A federal court ignored congressional intent in ruling this week that insurance subsidies under President Obama's healthcare law don't apply to federal exchanges, Rep. Steny Hoyer (D-Md.) said Tuesday.
“The intent of the Congress, I think, was pretty clear,” Hoyer said during a press briefing in the Capitol. “That all people, whether … the exchange, itself, was established by the state or it was the federal exchange, that clearly the subsidies would apply.”
“The biggest court of all, which is usually not with our view on controversial questions, ruled in favor of the Affordable Care Act,” he said.
In its 2-1 ruling Tuesday, the D.C. Circuit Court of Appeals said the healthcare law’s premium subsidies do not apply to beneficiaries living in states that did not create their own insurance exchanges, leaving that task to the federal government.
“Because we conclude that the ACA unambiguously restricts the section 36B subsidy to insurance purchased on Exchanges 'established by the State,' we reverse the district court and vacate the IRS’s regulation,” the majority said.
Just an hour later, another federal court of appeals — the 4th Circuit Court based in Richmond, Va. — ruled unanimously that the subsidies on the federal exchanges are legal.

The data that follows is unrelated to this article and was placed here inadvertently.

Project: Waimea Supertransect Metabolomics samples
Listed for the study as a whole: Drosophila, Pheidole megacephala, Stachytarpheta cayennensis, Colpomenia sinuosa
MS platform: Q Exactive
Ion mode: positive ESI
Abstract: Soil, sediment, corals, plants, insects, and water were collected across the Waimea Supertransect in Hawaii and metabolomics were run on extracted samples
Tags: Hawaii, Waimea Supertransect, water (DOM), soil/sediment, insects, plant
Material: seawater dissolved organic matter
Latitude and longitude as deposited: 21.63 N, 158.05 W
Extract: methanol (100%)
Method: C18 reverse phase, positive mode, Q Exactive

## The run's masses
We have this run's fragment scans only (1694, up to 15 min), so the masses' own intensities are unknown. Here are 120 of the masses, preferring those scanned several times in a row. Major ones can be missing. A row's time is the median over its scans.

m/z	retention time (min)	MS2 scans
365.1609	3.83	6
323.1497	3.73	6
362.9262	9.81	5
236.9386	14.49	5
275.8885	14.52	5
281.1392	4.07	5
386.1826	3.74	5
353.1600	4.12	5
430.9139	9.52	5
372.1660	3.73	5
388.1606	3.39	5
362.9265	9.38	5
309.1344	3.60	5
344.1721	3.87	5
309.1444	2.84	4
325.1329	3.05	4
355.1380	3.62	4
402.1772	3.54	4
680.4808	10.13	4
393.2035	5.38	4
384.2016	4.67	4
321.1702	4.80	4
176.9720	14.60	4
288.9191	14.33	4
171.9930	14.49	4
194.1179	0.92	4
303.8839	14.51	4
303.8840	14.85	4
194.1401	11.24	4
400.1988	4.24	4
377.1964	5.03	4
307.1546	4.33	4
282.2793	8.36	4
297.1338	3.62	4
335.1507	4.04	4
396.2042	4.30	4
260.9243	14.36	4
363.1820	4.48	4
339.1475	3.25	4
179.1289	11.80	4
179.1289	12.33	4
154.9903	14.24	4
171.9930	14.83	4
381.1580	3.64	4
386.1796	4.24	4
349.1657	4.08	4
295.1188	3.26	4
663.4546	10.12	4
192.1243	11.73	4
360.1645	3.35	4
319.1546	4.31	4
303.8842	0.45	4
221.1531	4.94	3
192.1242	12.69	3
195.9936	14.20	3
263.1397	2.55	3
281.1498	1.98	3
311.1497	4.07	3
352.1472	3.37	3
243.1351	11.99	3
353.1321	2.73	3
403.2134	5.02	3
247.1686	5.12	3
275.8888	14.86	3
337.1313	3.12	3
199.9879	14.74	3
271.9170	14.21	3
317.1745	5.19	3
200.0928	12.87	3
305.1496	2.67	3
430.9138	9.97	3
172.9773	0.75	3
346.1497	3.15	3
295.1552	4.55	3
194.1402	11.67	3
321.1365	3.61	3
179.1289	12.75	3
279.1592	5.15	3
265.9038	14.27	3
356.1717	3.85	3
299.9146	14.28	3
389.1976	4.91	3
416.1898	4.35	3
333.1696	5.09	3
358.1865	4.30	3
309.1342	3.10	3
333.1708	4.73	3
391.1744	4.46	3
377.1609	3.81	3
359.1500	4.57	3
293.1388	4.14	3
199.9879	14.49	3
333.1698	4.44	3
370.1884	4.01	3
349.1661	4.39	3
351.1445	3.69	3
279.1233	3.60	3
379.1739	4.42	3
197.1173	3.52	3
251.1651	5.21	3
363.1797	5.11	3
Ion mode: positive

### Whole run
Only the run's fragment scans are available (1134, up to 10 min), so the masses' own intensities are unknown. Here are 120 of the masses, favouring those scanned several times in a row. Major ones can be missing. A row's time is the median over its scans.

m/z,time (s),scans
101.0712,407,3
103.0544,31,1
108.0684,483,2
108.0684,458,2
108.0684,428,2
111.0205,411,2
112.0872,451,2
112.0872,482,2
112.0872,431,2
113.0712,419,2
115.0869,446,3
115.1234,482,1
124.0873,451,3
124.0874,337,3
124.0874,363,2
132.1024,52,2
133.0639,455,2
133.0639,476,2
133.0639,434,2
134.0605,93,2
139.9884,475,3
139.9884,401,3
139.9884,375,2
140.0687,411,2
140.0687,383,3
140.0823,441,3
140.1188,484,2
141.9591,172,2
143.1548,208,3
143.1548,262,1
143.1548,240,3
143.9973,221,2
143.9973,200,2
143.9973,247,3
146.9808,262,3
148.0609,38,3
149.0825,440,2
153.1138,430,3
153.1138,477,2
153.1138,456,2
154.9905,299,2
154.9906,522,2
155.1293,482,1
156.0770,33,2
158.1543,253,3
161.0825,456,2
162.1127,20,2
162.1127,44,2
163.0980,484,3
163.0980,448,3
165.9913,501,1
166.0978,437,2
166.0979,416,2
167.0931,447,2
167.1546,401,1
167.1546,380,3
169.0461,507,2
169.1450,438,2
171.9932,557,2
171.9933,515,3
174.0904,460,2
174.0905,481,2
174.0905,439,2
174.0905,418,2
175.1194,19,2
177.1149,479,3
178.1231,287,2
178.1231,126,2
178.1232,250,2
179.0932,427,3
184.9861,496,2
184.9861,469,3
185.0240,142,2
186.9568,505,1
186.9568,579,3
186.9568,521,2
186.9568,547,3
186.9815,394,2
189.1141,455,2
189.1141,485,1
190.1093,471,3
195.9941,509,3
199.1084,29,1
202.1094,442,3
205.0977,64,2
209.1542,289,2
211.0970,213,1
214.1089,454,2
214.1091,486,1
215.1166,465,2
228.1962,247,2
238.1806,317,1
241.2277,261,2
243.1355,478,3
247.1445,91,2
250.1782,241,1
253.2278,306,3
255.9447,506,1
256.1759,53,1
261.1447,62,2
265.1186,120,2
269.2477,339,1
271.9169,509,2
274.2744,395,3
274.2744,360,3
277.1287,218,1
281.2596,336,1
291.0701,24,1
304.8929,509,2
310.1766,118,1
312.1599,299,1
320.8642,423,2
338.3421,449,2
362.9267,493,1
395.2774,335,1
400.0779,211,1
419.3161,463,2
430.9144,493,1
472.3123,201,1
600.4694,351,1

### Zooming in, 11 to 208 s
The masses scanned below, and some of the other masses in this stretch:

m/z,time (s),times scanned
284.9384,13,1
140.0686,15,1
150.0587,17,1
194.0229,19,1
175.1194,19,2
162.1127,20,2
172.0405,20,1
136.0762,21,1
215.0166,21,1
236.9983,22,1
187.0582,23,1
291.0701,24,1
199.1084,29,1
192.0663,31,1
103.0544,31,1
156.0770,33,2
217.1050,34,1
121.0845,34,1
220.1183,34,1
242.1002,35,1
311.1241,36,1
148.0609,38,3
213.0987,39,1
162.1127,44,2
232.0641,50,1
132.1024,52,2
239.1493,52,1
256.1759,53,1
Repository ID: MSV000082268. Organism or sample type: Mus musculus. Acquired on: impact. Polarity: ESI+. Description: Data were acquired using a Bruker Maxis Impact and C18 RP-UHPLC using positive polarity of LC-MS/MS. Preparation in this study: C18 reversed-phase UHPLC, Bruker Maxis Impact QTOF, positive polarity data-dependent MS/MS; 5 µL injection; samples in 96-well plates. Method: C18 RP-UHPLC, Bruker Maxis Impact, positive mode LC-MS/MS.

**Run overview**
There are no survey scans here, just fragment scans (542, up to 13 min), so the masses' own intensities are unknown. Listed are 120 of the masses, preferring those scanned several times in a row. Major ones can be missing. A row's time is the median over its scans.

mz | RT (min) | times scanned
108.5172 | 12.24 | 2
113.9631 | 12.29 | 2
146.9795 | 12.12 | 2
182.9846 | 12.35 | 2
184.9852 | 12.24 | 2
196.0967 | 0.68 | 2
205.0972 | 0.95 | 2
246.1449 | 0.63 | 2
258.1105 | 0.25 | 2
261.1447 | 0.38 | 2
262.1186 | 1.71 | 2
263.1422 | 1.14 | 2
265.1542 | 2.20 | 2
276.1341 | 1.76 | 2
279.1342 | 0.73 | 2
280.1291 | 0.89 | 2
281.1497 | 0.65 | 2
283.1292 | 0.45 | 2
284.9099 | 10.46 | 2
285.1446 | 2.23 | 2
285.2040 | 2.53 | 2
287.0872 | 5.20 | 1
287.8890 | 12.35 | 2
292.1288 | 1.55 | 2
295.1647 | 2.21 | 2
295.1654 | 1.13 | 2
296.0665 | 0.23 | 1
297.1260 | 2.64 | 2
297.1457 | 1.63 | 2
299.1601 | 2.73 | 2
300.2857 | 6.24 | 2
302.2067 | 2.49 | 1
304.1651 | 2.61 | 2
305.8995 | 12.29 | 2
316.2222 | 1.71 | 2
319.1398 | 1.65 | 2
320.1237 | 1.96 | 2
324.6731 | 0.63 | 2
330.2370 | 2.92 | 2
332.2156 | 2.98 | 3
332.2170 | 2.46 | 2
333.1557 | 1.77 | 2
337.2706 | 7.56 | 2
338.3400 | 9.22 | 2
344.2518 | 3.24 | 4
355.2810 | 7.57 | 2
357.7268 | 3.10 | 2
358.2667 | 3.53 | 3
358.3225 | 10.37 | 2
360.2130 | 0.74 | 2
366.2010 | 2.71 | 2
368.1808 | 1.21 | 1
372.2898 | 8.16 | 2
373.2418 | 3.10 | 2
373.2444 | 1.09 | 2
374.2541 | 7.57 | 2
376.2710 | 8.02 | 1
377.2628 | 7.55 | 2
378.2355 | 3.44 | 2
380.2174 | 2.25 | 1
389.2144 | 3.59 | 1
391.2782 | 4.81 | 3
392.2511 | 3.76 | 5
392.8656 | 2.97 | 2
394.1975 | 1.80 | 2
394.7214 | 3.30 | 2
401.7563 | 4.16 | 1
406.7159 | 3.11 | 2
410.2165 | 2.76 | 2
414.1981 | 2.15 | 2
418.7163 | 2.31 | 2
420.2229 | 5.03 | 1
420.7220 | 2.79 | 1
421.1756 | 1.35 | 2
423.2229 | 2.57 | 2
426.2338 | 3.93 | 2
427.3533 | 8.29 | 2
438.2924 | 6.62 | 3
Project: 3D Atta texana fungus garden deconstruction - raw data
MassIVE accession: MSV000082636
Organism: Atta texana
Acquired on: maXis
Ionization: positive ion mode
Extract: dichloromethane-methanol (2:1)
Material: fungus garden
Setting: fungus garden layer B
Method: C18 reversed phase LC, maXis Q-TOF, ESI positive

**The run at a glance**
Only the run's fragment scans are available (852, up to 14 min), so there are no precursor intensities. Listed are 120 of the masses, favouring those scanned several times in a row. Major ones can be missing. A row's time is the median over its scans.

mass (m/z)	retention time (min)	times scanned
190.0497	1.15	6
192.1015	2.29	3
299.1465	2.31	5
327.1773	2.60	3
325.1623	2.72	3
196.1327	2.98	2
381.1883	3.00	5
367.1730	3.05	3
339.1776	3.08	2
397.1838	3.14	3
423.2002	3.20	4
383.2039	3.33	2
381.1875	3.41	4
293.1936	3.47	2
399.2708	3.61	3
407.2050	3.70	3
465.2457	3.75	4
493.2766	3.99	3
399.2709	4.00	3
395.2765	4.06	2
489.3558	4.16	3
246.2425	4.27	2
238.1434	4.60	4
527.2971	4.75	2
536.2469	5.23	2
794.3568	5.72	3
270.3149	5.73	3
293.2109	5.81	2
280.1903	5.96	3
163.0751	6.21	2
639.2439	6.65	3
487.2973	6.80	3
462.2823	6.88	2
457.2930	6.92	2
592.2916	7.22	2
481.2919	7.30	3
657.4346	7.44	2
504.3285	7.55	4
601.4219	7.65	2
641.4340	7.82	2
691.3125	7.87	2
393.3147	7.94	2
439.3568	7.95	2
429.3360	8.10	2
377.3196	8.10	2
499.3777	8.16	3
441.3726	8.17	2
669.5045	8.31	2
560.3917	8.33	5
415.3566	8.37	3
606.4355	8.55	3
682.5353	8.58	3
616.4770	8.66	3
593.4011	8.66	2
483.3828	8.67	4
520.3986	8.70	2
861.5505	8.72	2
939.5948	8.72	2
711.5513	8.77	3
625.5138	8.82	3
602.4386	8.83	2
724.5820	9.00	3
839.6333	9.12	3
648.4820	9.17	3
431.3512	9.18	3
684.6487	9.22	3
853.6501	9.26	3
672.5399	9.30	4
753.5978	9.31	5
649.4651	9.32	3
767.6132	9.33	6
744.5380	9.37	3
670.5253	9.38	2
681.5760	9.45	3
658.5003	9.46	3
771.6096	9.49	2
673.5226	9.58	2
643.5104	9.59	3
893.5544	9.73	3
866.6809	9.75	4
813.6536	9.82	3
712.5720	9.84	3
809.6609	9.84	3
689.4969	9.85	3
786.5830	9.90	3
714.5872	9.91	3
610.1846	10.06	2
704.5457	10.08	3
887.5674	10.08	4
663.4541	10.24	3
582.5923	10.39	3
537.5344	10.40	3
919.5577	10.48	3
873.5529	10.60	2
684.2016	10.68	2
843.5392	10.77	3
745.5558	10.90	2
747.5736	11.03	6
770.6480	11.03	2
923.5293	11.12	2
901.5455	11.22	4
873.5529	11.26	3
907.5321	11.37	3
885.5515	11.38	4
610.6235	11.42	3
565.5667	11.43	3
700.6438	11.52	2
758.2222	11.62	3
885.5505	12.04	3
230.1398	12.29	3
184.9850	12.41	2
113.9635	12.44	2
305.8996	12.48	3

The Obama administration said it will appeal the first court’s ruling. But Republicans, who have voted repeatedly to repeal the ACA, were quick to pounce, with House Speaker John BoehnerJohn BoehnerMatt Schlapp: 5 lessons Trump, Ryan must learn from healthcare debate Nunes rebuffs calls for recusal Wounded Ryan faces new battle MORE (Ohio) issuing a statement calling the ruling “further proof” the law is “completely unworkable.”
“It cannot be fixed,” Boehner said. “The American people recognize that ObamaCare is hurting our economy and making it harder for small businesses to hire, and that’s why Republicans remain committed to repealing the law and replacing it with solutions that will lower healthcare costs and protect American jobs.”
With their repeal votes, Republicans have hoped to make the ACA an election year issue.
Hoyer said Tuesday that the law, “at worst,” will be a “neutral” factor at the polls in November.
“In fact, I think Republicans have largely stopped advertising on the Affordable Care Act,” he said, pointing to GOP governors in particular.